The traditional, small-molecule pharma company invests a "shockingly low" portion of its capital in product development, says Bernhardt Trout, director at the Novartis-MIT Center for Continuous Manufacturing. Basic manufacturing technologies have not changed for decades. Trout and others spoke recently at an MIT roundtable discussion on the future of manufacturing.
Trout suggested a streamlined drug-approval process would help motivate industry innovation.
The FDA, of course, has acknowledged the same. Its planned restructuring is a strategy aimed at getting drugs out of the lab and to patients more quickly.
But those at the MIT event have additional ideas. Among them: nanotechnology. Advocates are clear that the technology holds promise to improve drug-making as well as the making of other kinds of products. And they admit that expertise and the technology tools needed to develop nano-manufacturing tools are among the current stumbling blocks.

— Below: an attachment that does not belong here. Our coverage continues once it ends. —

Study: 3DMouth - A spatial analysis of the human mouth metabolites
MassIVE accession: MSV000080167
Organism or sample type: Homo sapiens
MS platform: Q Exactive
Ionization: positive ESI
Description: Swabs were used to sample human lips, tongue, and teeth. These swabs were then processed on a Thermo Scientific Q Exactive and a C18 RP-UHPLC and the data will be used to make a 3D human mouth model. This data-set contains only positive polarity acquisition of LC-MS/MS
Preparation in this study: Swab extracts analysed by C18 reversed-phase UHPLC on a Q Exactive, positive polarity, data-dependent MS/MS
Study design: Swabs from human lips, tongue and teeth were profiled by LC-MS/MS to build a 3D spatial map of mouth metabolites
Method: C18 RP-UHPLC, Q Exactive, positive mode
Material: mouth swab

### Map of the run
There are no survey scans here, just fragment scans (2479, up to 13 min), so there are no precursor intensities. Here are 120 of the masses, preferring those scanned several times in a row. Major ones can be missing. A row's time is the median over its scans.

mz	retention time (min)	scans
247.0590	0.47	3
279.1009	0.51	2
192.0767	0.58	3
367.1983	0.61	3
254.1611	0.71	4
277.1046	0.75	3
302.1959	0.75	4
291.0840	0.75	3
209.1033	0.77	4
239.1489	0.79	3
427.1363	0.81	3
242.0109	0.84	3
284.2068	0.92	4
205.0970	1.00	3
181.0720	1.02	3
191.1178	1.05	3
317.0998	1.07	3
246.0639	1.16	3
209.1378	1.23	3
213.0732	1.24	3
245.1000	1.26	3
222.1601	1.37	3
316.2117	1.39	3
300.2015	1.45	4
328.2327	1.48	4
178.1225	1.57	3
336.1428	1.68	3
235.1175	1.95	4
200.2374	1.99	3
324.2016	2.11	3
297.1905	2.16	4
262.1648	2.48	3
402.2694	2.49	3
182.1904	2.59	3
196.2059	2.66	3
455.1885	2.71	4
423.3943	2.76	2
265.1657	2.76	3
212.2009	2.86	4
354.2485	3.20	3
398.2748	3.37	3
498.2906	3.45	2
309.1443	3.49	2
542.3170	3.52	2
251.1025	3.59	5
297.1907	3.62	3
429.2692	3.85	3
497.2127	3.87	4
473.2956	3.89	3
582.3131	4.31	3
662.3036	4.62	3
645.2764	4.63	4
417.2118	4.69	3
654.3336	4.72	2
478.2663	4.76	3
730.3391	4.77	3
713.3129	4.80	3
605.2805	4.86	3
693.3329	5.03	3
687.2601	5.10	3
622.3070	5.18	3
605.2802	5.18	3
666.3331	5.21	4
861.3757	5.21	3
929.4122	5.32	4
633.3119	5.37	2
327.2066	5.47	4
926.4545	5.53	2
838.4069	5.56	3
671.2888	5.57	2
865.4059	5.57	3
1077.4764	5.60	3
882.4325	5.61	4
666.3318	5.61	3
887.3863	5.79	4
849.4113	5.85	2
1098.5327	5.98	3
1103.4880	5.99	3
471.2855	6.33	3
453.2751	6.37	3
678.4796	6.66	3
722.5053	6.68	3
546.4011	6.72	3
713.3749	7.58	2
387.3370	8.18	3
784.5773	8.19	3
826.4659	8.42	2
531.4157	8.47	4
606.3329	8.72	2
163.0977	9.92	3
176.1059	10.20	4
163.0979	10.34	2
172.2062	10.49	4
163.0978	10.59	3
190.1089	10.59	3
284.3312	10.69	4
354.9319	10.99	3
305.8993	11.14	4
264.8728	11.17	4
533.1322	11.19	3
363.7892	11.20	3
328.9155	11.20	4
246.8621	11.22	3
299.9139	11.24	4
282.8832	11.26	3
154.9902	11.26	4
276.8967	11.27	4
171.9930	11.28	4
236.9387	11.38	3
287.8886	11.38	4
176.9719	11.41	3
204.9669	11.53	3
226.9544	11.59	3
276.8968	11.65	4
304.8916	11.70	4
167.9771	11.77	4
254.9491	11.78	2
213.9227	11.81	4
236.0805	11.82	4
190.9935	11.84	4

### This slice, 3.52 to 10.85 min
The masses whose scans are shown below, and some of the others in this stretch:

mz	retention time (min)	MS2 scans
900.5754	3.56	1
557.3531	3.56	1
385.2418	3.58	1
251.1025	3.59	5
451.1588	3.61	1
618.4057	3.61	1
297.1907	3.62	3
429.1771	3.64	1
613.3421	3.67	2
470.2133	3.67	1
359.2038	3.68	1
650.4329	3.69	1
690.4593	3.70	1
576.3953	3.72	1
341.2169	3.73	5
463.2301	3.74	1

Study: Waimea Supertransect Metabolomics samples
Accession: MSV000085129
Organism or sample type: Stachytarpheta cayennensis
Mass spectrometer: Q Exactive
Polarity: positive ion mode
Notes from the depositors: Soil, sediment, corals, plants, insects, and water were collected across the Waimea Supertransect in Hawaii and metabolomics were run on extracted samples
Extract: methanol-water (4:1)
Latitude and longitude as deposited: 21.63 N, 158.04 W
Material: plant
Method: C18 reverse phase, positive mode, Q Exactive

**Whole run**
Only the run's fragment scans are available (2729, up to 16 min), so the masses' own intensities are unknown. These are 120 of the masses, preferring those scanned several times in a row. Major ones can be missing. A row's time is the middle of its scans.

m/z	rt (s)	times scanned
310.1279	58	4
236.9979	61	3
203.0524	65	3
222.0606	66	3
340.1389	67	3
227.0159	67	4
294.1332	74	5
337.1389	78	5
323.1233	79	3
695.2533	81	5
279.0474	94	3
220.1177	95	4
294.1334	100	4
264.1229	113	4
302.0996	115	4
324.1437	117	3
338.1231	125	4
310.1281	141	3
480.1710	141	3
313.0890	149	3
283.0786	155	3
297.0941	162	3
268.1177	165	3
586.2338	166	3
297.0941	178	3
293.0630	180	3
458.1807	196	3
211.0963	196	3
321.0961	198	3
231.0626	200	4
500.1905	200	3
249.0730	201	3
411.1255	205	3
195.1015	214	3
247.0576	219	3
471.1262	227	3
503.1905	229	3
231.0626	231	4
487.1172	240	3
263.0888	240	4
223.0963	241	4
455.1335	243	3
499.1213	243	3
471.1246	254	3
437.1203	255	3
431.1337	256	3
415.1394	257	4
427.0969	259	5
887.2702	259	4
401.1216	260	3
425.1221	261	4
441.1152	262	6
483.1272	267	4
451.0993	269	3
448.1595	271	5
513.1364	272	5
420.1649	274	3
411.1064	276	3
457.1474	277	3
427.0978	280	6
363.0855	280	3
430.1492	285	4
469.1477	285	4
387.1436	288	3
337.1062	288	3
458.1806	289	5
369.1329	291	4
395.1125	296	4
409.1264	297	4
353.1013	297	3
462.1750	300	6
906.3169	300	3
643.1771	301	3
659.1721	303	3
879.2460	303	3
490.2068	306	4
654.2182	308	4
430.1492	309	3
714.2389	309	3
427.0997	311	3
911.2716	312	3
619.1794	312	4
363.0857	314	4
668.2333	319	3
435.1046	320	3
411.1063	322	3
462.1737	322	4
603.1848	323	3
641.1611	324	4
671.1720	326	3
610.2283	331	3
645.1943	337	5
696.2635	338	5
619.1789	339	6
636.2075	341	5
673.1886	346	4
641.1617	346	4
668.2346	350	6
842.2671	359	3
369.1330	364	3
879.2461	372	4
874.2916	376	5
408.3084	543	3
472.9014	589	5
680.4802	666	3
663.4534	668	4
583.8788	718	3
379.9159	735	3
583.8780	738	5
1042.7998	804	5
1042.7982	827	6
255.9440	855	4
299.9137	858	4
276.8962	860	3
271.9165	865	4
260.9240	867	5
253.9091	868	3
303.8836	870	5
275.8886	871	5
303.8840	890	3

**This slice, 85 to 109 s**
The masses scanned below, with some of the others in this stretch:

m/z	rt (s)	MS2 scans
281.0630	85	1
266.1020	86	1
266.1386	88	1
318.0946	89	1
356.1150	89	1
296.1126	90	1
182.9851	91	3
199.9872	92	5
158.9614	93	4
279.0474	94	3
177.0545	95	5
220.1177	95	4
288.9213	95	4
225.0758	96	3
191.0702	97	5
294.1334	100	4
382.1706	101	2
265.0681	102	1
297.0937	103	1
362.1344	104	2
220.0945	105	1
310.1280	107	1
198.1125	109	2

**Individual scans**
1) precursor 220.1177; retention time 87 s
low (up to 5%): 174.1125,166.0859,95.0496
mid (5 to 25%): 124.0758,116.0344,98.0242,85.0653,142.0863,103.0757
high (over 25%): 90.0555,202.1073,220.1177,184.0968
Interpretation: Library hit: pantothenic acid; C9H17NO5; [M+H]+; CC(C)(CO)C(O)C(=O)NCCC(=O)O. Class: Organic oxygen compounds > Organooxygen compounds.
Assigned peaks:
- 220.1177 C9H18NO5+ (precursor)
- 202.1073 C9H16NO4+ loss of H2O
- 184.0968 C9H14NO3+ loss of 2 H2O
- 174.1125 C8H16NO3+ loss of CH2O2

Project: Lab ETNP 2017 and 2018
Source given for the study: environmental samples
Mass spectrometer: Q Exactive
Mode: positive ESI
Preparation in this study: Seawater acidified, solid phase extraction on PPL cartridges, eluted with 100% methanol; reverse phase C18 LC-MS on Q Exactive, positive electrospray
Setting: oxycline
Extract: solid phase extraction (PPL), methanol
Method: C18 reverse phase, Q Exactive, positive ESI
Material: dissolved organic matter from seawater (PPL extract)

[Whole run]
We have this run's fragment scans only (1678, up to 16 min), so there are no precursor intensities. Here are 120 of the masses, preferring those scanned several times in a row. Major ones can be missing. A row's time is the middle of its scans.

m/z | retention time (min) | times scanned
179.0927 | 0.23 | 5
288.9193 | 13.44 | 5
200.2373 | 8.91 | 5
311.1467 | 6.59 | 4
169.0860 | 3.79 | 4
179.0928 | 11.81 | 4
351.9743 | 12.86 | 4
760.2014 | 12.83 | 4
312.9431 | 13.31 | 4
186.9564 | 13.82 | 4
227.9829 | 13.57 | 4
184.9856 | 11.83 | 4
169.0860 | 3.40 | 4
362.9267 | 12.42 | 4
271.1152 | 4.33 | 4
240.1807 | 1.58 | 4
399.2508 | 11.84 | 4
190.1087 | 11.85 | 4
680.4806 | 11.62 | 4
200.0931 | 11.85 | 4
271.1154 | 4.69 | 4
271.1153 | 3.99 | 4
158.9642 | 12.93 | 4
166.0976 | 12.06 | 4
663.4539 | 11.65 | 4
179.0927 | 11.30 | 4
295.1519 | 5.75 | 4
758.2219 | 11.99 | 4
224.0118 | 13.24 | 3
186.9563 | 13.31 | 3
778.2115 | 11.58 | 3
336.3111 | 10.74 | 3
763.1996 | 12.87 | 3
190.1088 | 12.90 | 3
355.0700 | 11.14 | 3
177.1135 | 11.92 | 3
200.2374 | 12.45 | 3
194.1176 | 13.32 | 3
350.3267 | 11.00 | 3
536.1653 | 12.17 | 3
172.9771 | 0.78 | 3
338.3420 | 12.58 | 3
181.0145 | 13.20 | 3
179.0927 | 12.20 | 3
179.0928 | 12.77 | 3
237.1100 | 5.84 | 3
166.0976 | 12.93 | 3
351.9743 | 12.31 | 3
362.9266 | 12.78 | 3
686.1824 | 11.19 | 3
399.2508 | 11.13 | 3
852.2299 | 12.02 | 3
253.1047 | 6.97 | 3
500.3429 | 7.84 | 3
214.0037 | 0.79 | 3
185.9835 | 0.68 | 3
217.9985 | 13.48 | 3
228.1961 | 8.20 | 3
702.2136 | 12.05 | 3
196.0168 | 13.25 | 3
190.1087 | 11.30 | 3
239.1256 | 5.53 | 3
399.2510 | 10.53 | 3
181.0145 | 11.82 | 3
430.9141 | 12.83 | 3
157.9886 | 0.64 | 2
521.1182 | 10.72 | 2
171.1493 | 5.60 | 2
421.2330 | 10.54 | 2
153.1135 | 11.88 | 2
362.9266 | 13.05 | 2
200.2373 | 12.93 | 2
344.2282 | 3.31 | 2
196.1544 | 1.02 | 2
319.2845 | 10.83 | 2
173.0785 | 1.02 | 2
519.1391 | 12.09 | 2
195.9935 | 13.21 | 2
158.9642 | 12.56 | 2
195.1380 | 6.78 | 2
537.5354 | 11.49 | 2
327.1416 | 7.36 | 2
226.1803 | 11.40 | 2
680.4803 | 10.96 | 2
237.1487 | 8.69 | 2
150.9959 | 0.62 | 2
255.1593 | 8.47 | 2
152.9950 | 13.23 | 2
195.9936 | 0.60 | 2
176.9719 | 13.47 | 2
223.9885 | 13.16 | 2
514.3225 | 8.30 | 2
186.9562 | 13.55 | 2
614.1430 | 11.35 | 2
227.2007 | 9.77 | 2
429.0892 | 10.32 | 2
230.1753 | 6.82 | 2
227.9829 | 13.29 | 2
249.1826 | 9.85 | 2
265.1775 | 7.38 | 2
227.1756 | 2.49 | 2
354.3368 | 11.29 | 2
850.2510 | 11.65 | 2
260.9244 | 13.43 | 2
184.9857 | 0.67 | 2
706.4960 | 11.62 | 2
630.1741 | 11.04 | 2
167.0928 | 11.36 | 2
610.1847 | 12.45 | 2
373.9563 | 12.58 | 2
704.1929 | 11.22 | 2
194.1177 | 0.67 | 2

But looking past these immediate--and ultimately solvable--problems looms a larger one: integrating nanotechnology with manufacturing processes. So says Martin Culpepper, a nanotech manufacturing toolmaker. Culpepper, an MIT associate professor of mechanical engineering, likens his lab to an apprenticeship. "It takes a long time to learn how to do this stuff properly," he says in Azonano.com.
Culpepper and Trout agree that advances in academic research are especially critical to move industry.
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